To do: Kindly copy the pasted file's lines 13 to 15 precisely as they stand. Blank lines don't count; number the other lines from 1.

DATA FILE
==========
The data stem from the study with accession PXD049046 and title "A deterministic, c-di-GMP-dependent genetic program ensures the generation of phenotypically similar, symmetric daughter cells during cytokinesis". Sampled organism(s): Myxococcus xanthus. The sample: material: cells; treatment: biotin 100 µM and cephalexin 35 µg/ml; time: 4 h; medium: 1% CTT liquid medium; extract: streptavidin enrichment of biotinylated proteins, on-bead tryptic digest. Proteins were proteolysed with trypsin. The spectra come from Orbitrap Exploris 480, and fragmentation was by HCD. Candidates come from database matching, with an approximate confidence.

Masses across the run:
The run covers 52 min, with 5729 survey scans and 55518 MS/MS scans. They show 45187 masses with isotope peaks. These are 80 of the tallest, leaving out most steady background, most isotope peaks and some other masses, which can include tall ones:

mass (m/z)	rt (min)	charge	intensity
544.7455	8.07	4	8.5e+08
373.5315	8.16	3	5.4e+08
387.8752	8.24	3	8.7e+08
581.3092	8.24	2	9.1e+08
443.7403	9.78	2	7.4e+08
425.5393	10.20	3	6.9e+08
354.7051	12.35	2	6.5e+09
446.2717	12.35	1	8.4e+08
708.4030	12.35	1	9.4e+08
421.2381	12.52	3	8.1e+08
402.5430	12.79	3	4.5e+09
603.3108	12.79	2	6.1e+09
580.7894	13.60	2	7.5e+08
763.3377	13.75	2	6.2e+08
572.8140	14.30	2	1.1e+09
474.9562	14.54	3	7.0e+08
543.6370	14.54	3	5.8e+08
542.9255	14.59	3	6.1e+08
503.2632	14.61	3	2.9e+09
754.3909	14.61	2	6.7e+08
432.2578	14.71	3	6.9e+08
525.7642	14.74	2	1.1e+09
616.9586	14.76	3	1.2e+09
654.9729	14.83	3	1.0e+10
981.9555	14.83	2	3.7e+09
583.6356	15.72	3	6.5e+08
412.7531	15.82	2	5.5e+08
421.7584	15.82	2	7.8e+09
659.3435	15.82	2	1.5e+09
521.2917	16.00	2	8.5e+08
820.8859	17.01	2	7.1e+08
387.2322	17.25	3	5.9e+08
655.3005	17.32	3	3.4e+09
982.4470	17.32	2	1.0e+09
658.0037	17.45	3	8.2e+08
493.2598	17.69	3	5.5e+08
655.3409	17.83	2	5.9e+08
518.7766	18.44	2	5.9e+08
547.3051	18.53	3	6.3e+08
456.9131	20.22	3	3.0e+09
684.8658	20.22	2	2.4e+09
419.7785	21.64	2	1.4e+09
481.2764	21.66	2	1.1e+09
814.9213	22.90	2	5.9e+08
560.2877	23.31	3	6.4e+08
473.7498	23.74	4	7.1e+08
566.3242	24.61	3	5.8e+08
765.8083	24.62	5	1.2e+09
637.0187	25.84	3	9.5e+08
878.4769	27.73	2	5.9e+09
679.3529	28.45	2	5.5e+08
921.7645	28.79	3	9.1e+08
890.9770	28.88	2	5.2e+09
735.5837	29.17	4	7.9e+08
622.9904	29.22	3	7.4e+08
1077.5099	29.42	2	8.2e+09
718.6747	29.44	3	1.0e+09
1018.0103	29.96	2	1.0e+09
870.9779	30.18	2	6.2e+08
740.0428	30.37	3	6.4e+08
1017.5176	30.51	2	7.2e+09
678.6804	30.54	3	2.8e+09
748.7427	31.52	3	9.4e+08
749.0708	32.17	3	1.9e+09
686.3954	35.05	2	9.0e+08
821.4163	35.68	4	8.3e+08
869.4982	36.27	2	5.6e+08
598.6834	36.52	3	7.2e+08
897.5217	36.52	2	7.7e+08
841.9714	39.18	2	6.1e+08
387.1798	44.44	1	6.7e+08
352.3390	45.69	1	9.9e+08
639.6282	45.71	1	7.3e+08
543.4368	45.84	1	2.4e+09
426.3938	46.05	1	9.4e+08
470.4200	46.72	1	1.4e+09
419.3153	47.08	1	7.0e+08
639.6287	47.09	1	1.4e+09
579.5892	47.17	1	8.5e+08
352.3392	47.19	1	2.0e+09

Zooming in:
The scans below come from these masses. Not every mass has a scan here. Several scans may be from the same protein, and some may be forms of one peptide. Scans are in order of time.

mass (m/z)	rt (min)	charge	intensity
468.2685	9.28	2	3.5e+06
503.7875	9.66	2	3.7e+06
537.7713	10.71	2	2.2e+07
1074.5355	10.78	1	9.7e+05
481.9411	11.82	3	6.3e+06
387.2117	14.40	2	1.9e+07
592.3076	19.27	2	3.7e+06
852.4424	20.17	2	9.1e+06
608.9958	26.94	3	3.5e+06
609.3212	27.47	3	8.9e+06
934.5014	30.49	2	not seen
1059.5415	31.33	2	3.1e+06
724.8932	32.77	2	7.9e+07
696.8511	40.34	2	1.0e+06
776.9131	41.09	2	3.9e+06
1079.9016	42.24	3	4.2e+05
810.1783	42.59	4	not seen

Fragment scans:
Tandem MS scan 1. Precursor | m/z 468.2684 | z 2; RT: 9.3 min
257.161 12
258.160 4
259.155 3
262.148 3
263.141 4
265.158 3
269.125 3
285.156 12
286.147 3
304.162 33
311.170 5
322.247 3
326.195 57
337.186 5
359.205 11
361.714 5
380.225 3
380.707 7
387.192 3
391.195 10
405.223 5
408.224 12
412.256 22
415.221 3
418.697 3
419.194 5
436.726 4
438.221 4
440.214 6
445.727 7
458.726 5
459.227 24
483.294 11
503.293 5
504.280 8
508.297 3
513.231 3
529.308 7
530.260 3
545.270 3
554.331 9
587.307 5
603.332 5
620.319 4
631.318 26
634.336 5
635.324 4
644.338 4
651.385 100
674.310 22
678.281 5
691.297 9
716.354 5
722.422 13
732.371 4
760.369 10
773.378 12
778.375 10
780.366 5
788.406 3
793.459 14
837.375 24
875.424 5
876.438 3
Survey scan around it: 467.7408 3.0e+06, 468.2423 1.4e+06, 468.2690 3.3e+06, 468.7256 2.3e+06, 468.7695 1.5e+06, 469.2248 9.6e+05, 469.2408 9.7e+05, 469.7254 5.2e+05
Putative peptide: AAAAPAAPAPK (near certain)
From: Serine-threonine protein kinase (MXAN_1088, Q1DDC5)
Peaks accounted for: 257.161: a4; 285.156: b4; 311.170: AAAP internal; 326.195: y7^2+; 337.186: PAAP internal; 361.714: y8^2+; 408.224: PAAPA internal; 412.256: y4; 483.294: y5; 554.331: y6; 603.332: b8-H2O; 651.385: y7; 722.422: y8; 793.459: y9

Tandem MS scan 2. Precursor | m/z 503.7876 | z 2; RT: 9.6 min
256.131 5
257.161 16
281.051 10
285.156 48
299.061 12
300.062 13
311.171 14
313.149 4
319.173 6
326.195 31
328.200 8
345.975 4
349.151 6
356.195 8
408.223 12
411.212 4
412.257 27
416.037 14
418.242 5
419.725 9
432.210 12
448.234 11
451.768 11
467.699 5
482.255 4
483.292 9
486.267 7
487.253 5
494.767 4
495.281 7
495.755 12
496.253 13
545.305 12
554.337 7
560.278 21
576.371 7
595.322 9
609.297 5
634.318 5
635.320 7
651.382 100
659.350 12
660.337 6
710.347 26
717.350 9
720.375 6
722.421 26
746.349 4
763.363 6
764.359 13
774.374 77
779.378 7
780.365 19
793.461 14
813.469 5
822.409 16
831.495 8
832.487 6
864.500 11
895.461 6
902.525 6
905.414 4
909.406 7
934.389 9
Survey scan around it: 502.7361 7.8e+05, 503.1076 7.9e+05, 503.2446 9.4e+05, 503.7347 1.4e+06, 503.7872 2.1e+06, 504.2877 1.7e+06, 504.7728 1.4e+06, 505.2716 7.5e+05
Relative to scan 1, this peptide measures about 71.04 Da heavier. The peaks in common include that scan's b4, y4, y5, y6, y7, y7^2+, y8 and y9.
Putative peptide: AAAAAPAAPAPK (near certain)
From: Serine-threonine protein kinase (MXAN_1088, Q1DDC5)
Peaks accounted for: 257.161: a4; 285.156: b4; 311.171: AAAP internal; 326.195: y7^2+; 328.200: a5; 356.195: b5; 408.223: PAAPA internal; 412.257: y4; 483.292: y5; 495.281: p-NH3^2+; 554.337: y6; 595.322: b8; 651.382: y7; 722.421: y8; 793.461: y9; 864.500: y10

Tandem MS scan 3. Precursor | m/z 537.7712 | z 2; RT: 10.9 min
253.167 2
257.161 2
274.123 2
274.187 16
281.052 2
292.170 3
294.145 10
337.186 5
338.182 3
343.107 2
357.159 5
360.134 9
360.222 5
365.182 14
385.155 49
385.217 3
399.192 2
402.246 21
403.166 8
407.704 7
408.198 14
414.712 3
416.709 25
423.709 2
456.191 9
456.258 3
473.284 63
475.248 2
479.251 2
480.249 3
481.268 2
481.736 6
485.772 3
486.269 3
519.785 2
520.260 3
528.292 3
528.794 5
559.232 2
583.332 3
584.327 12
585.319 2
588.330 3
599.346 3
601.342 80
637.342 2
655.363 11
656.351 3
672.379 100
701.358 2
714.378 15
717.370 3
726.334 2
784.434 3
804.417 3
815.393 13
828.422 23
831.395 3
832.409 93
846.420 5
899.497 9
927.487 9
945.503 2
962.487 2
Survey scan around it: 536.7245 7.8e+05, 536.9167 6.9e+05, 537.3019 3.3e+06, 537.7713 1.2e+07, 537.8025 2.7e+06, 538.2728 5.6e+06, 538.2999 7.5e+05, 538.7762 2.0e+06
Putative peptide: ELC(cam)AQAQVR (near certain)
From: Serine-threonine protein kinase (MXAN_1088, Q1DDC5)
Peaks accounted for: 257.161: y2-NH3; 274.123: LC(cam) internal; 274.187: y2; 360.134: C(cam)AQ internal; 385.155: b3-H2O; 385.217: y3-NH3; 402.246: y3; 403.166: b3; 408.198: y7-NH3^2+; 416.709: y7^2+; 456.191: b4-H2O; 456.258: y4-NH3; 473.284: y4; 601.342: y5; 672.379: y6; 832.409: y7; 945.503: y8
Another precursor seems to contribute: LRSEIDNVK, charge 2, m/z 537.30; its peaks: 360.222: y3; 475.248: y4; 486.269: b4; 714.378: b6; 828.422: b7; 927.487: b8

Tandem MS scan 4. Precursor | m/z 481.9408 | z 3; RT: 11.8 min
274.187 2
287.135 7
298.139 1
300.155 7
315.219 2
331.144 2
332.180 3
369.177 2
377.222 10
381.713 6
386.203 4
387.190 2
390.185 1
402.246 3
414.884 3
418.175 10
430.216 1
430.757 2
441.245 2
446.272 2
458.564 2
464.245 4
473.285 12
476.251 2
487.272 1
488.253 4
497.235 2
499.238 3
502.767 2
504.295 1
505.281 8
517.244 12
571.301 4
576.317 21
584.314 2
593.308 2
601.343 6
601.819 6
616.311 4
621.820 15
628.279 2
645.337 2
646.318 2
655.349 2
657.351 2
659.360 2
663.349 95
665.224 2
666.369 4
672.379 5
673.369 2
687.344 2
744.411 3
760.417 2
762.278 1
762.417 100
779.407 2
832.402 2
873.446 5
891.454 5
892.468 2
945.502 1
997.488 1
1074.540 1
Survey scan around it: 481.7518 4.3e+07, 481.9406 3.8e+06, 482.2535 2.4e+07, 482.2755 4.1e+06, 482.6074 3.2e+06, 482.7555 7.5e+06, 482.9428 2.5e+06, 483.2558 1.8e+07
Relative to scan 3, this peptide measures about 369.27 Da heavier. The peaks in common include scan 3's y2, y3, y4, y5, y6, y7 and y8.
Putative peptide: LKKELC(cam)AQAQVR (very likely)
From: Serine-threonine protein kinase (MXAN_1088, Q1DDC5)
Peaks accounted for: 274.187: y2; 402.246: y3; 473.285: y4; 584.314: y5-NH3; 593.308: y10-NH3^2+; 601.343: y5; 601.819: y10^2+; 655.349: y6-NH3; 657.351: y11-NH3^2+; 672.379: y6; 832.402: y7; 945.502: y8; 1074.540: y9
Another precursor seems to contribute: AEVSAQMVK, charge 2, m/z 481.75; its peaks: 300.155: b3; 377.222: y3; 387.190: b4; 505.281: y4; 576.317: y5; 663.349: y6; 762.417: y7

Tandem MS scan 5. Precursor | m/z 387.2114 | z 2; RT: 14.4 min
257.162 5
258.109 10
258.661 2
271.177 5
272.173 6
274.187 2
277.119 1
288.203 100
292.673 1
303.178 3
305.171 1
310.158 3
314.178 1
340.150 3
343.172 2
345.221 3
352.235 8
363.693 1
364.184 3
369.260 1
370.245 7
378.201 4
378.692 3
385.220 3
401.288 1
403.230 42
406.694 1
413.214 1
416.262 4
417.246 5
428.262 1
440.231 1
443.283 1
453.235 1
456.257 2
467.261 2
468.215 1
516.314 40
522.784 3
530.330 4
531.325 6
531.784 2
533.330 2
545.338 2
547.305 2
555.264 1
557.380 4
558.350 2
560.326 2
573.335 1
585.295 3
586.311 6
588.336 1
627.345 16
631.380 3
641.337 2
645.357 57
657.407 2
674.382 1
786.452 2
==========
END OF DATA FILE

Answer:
708.4030	12.35	1	9.4e+08
421.2381	12.52	3	8.1e+08
402.5430	12.79	3	4.5e+09